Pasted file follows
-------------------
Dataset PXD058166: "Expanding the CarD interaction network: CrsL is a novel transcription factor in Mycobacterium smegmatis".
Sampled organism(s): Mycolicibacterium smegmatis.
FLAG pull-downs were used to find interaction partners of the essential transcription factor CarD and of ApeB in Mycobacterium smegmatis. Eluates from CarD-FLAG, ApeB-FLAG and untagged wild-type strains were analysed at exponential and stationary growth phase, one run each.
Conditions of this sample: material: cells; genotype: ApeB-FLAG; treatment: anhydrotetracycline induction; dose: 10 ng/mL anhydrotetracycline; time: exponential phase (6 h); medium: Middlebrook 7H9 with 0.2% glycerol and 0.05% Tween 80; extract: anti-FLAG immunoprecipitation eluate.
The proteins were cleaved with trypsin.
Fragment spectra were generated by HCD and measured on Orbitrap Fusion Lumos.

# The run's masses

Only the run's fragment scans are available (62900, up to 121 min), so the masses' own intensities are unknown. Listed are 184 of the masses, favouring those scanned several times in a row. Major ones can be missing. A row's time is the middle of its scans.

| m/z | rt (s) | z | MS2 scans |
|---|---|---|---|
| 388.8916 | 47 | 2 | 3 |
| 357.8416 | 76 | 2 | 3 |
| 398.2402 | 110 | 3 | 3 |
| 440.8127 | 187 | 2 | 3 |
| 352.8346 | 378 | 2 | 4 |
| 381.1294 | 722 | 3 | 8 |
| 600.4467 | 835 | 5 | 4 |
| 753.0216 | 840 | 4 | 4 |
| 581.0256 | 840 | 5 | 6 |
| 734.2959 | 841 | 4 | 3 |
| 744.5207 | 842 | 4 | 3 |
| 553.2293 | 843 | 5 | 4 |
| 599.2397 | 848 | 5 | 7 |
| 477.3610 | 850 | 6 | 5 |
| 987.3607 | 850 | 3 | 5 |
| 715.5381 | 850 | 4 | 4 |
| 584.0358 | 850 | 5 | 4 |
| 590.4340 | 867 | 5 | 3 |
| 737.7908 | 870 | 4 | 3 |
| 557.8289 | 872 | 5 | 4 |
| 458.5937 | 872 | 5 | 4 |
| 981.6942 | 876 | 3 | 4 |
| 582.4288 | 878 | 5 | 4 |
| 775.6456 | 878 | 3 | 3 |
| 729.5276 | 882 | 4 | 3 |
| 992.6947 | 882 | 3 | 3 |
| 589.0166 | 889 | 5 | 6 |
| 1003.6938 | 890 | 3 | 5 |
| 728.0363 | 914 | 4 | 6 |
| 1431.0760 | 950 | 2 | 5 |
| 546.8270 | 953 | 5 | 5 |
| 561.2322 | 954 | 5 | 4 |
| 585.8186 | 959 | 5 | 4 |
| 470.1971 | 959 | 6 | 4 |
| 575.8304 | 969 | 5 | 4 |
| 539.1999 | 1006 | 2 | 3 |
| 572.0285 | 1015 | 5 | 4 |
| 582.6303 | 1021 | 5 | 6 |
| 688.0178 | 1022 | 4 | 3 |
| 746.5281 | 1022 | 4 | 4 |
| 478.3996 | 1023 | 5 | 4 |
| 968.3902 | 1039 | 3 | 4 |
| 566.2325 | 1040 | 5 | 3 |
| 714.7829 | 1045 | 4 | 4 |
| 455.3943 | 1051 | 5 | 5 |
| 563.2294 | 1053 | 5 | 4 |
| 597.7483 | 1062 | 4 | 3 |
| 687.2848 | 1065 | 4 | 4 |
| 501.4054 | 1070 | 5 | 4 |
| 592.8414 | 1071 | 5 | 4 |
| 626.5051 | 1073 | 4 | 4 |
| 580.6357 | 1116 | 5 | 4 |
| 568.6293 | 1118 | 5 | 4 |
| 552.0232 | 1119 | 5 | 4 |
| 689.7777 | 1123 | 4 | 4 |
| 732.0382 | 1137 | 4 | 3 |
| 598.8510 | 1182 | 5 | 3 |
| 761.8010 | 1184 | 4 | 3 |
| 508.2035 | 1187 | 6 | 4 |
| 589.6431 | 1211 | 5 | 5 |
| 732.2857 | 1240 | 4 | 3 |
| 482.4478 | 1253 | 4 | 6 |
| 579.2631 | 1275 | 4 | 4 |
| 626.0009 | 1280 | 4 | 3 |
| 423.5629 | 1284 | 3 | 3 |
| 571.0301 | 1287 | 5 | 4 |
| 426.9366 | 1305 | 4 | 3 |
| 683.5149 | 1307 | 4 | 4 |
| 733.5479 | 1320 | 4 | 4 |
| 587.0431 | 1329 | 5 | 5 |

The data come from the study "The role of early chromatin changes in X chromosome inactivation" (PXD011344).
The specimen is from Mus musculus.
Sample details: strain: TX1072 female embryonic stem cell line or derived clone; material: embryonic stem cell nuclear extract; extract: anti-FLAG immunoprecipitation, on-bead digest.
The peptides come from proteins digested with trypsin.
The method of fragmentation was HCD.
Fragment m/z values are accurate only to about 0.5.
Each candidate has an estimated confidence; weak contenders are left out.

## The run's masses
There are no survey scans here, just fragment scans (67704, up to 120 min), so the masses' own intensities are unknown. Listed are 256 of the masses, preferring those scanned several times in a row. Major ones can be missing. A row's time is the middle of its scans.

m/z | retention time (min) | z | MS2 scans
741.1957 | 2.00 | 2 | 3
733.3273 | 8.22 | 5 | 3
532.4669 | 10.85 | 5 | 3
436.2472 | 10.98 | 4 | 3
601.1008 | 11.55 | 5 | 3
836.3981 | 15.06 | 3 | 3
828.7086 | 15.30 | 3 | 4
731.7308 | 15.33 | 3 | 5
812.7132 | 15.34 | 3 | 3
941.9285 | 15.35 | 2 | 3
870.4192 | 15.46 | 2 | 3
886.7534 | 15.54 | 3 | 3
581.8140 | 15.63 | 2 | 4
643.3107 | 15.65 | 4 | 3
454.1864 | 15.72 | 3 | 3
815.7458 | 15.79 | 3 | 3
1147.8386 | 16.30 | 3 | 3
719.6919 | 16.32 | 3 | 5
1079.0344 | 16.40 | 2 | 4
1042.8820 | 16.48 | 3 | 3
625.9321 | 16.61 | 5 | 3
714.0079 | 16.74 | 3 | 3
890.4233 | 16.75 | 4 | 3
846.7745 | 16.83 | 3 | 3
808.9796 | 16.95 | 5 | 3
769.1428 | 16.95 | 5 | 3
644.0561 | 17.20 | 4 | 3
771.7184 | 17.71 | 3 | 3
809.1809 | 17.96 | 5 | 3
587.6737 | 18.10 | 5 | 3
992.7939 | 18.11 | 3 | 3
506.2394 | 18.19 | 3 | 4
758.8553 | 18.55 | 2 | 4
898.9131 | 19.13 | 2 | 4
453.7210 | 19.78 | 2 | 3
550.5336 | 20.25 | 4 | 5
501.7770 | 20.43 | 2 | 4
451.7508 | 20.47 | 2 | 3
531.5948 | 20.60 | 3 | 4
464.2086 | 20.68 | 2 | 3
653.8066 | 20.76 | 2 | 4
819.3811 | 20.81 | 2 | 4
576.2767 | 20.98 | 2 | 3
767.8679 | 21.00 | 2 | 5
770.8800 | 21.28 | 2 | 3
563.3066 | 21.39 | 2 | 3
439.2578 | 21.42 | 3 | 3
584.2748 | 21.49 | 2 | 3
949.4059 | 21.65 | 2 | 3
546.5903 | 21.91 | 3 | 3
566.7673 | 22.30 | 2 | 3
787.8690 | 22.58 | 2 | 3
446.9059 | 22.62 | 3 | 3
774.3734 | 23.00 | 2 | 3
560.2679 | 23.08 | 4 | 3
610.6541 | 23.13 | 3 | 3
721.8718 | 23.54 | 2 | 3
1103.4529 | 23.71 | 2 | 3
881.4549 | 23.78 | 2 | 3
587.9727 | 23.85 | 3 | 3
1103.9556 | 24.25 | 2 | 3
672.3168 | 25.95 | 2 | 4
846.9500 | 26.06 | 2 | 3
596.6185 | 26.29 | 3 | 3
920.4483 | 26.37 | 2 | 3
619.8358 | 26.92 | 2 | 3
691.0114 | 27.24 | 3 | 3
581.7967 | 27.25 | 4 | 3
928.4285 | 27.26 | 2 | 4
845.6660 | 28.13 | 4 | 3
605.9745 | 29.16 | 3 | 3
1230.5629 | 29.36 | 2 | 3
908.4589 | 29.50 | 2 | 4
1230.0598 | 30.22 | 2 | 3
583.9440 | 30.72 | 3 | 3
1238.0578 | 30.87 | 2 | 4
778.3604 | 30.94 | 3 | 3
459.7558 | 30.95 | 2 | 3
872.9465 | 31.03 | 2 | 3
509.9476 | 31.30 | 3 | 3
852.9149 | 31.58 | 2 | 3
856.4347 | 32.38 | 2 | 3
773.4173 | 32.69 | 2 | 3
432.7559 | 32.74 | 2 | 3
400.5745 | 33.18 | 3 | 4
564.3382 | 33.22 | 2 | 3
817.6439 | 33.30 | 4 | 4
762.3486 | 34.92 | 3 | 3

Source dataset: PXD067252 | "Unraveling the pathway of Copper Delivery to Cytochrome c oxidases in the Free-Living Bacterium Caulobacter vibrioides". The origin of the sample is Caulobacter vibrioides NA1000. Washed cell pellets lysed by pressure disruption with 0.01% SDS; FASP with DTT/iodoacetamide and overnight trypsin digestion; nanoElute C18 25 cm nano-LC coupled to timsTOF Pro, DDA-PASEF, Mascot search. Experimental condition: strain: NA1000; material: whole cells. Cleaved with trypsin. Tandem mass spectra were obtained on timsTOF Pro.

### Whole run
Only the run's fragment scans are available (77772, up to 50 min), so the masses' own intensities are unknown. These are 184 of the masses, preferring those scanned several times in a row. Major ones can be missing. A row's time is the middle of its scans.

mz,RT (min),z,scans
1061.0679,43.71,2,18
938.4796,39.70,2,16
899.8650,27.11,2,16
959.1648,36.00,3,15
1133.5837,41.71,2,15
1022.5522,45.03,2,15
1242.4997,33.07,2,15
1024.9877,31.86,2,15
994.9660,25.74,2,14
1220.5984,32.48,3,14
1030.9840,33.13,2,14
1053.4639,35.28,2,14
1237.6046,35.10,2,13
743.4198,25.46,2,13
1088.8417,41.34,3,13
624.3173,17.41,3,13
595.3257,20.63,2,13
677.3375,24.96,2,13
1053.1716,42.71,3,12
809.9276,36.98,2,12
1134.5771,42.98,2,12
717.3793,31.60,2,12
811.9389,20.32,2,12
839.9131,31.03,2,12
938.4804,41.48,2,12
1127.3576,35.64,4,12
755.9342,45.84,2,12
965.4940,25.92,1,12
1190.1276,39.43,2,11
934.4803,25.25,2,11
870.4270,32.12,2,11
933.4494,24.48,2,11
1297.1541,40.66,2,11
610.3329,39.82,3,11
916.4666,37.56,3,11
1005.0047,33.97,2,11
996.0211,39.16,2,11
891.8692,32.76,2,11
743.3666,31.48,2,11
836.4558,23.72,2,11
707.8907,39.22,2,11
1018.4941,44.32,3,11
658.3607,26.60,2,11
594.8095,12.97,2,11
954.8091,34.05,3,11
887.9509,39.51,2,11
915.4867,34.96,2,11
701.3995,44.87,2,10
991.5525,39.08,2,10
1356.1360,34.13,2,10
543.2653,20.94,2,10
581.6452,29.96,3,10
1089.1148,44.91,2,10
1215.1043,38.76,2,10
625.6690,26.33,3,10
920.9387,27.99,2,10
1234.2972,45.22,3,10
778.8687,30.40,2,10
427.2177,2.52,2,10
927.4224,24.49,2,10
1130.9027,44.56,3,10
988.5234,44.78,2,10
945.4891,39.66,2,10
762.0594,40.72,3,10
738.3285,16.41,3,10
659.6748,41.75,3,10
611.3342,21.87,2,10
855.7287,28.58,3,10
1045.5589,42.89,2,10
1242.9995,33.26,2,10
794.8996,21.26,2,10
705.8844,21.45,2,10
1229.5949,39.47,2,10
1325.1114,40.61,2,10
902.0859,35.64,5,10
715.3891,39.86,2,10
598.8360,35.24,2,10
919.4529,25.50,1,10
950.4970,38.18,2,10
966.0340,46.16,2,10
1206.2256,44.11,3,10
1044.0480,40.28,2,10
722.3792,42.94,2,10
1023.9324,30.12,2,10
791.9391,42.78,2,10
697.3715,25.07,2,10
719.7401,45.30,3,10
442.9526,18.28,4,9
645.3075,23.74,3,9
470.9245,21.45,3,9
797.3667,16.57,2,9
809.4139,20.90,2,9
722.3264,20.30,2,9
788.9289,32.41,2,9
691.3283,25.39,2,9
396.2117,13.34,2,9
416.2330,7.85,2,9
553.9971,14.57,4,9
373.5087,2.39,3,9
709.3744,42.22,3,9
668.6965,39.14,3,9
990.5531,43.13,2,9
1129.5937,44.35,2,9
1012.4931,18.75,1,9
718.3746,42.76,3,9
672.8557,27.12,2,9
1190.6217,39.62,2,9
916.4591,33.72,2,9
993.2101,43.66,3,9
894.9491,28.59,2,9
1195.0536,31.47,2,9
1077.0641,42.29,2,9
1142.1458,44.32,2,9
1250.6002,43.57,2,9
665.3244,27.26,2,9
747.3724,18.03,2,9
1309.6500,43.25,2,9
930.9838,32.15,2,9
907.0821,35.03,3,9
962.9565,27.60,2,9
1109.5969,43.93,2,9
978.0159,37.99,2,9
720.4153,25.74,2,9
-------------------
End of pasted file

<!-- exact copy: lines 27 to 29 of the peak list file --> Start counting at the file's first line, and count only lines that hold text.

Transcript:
| 584.0358 | 850 | 5 | 4 |
| 590.4340 | 867 | 5 | 3 |
| 737.7908 | 870 | 4 | 3 |